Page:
Sometimes, turning around negative thinking asks us to dig deeper than an affirmation.
Posted in , May 24, 2017
We all have self-talk affirmations that help us stay uplifted and positive. From “I am beautiful” to “I am good at what I do” to “I matter to the people in my life,” these mantra-like phrases are a helpful part of the routine of positive emotional hygiene.
However, positive self-talk isn’t always enough to sustain an upbeat outlook, particularly during a challenging time in life. Particularly for people who suffer from low self-esteem, depression or anxiety, telling yourself everything is going to be ok can feel hollow and inadequate.
According to Melody Wilding, a social worker who has researched happiness and human behavior, positive affirmations work at the level of your consciousness that’s closest to the surface. As she writes in Forbes, these statements “do nothing to contend with the subconscious mind where limiting beliefs really live.”
In 2001, I was diagnosed with breast cancer. I wasn’t a good candidate for chemo. I took tamoxifen instead and gave my trouble to God—just as Dr. Peale suggested in his book, "Thought Conditioners". Since then I’ve remained cancer free. -Guideposts Magazine reader
The first step toward sustainable positivity, Wilding says, is to give yourself permission to feel your feelings—all of them. That includes acknowledging that a stressful interaction at work left you feeling angry, a medical test triggered feelings of worry or a calendar slip-up has you feeling disappointed in yourself.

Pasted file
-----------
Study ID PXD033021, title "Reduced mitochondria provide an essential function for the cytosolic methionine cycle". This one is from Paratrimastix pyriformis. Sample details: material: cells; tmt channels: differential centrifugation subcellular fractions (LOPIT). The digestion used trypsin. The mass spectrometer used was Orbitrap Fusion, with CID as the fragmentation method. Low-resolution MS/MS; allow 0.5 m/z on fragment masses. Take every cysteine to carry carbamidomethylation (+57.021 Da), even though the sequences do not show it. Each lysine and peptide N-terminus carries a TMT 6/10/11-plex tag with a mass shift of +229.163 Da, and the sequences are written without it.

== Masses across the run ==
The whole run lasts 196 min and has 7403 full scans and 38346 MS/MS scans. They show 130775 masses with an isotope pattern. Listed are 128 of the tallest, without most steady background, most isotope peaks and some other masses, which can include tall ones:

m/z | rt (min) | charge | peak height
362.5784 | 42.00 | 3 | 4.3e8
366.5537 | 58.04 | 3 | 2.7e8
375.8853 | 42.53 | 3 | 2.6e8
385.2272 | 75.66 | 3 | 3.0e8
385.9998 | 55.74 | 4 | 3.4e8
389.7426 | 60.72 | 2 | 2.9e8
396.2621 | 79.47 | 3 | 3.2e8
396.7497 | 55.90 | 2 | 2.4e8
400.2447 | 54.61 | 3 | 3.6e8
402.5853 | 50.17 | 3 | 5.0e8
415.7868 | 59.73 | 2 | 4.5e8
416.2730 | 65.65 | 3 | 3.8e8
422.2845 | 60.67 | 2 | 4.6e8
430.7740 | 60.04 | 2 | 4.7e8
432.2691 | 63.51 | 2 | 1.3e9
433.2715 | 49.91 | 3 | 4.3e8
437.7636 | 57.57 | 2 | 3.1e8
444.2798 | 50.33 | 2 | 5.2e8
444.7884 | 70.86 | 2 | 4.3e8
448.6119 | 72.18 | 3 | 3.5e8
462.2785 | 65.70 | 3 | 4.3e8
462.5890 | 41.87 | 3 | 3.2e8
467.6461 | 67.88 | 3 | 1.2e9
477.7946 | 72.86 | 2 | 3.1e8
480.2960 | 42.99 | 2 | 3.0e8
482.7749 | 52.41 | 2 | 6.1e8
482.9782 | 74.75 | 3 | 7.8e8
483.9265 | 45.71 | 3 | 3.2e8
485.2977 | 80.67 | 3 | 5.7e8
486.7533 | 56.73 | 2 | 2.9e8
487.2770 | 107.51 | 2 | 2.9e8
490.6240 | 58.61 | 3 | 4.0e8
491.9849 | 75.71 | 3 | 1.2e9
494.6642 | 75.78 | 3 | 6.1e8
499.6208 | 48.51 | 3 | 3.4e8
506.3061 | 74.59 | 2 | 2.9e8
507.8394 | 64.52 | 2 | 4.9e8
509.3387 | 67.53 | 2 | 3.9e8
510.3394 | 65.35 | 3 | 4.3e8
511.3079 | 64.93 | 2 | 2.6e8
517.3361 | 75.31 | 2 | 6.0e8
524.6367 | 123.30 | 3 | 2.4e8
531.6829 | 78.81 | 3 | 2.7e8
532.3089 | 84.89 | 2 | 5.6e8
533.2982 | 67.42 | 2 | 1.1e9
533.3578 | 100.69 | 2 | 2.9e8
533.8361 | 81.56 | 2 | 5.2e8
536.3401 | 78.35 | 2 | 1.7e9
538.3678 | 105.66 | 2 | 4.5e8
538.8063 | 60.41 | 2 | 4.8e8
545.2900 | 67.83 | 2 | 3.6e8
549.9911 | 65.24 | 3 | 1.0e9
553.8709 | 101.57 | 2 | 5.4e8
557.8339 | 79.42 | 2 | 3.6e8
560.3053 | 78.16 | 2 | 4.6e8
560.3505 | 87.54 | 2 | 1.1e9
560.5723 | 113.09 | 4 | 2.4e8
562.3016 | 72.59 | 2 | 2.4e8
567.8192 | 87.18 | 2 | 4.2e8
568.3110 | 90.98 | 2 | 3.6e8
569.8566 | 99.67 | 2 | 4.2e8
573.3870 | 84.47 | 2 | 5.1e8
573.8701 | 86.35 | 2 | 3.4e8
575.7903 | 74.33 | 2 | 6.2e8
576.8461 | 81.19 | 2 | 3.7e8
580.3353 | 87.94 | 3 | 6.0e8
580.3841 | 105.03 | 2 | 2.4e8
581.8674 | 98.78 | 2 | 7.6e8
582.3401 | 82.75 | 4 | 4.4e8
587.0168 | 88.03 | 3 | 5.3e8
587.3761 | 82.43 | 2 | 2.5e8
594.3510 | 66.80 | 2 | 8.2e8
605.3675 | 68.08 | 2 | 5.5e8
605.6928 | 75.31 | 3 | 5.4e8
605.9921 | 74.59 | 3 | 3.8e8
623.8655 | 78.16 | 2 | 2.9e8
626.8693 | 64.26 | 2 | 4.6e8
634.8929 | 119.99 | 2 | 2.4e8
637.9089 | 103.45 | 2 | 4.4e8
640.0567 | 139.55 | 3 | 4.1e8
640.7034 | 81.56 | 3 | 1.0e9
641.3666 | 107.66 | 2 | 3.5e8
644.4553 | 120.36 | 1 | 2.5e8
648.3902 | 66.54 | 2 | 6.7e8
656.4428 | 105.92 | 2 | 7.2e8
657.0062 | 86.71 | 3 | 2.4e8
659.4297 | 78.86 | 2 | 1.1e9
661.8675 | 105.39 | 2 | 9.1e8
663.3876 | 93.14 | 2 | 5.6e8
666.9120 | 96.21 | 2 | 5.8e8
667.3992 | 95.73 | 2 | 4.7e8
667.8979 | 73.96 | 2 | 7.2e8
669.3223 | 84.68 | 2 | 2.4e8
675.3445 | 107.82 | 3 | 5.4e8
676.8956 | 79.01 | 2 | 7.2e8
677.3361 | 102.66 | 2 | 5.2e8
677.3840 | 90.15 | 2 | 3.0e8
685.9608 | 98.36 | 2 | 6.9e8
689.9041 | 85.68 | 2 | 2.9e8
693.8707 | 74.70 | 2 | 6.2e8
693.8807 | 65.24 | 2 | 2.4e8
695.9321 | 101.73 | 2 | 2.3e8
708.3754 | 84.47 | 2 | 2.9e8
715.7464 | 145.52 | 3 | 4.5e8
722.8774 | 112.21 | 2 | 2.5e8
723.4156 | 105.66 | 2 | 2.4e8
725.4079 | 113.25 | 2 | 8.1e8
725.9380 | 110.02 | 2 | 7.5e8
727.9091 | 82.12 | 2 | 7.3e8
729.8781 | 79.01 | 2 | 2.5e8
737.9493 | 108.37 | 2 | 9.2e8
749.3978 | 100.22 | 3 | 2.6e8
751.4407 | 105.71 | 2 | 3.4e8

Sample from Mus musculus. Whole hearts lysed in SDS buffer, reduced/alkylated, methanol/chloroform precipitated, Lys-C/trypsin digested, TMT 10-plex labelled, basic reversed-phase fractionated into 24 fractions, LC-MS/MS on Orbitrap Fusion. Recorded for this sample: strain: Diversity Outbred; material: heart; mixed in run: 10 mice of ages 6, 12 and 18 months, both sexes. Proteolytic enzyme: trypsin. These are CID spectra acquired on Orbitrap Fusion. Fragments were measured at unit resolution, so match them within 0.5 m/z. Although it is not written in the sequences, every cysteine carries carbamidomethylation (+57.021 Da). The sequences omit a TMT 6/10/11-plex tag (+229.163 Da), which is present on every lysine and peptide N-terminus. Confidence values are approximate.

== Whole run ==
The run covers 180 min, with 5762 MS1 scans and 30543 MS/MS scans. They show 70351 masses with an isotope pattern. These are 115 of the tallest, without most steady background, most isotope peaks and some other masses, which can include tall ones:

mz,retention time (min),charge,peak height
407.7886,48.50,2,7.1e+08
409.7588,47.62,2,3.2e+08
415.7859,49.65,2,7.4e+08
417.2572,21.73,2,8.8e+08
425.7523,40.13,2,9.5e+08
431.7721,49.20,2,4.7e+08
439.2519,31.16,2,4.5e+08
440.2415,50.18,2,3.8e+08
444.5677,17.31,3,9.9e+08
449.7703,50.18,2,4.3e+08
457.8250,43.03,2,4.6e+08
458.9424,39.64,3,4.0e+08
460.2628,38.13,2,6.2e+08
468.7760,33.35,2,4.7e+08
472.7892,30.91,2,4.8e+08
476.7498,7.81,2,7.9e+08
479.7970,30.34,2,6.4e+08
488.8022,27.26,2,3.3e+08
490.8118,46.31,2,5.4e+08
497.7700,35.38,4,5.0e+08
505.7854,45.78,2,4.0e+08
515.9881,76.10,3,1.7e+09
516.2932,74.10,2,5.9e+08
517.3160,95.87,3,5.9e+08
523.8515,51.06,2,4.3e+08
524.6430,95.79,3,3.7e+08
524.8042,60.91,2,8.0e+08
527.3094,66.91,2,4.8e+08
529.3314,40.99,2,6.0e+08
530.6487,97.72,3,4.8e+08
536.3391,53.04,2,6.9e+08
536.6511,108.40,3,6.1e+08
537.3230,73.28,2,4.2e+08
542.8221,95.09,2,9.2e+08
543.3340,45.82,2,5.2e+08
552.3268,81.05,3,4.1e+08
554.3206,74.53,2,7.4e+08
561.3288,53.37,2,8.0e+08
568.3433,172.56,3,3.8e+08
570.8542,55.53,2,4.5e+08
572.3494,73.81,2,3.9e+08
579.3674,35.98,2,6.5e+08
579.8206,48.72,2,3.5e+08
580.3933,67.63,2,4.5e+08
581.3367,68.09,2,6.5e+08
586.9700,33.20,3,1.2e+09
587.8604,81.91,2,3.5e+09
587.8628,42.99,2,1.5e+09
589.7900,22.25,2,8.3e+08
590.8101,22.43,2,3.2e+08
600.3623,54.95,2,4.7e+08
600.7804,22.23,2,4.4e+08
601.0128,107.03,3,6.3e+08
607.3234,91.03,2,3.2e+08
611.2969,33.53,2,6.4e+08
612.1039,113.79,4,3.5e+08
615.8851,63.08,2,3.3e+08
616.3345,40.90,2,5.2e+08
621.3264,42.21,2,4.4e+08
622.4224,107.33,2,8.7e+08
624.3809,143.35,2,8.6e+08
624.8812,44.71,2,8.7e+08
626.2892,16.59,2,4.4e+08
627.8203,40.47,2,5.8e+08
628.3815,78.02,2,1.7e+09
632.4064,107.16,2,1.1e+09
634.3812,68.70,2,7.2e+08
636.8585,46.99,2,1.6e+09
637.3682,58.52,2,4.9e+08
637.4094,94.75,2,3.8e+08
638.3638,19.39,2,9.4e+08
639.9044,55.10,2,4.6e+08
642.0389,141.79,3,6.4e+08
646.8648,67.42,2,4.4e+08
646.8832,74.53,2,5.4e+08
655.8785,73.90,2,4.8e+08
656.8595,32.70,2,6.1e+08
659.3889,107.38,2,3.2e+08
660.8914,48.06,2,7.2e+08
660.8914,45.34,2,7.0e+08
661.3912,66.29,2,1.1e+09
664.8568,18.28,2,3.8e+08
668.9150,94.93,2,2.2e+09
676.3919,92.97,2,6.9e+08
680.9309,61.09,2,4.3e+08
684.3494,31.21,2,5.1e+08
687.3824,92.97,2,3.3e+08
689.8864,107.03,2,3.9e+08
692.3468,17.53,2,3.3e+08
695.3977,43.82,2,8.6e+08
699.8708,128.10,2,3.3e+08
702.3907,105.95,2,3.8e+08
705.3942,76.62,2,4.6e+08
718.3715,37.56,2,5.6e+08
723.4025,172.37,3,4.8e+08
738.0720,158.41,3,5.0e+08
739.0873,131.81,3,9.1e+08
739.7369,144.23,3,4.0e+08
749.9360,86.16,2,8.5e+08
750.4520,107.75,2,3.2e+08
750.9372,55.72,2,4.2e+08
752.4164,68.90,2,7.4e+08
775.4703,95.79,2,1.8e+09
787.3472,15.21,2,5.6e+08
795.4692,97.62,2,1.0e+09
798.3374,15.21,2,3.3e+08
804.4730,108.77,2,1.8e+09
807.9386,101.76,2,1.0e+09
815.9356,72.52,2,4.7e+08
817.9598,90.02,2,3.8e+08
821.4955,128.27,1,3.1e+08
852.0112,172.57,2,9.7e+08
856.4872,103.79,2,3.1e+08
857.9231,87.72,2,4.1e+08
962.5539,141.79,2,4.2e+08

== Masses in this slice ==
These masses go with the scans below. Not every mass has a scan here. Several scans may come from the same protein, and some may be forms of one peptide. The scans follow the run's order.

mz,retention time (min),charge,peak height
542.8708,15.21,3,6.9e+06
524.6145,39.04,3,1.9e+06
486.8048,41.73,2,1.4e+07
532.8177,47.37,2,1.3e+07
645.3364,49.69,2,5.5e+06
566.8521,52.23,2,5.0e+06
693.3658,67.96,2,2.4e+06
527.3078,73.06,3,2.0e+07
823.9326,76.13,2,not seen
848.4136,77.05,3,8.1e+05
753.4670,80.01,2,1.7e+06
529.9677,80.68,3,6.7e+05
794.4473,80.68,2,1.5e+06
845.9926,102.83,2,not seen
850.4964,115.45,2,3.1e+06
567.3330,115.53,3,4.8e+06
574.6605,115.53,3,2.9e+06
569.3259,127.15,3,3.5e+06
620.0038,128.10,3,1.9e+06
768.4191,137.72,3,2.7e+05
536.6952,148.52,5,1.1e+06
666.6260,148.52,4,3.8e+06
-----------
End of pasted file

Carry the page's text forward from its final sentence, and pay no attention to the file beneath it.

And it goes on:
Wilding recommends a technique called “re-framing” to shift how your mind reacts to those negative feelings. She writes, “You might re-work your self-talk to sound more like, ‘I am a work in progress, and that’s okay.’ It’s pointing you in the direction of positive growth and is both realistic and achievable.”
This advice came to me at just the right time. I am having one of those days where I feel like I am doing too many things—and doing too few of them well. So I put Wilding’s technique to the test, first acknowledging, “I am feeling overwhelmed and unfocused.” Then I created a re-frame: “I am proud that I have accomplished some things today. I am doing my best, and my best is enough.”
Can you re-frame negative self-talk to have a more positive outlook today?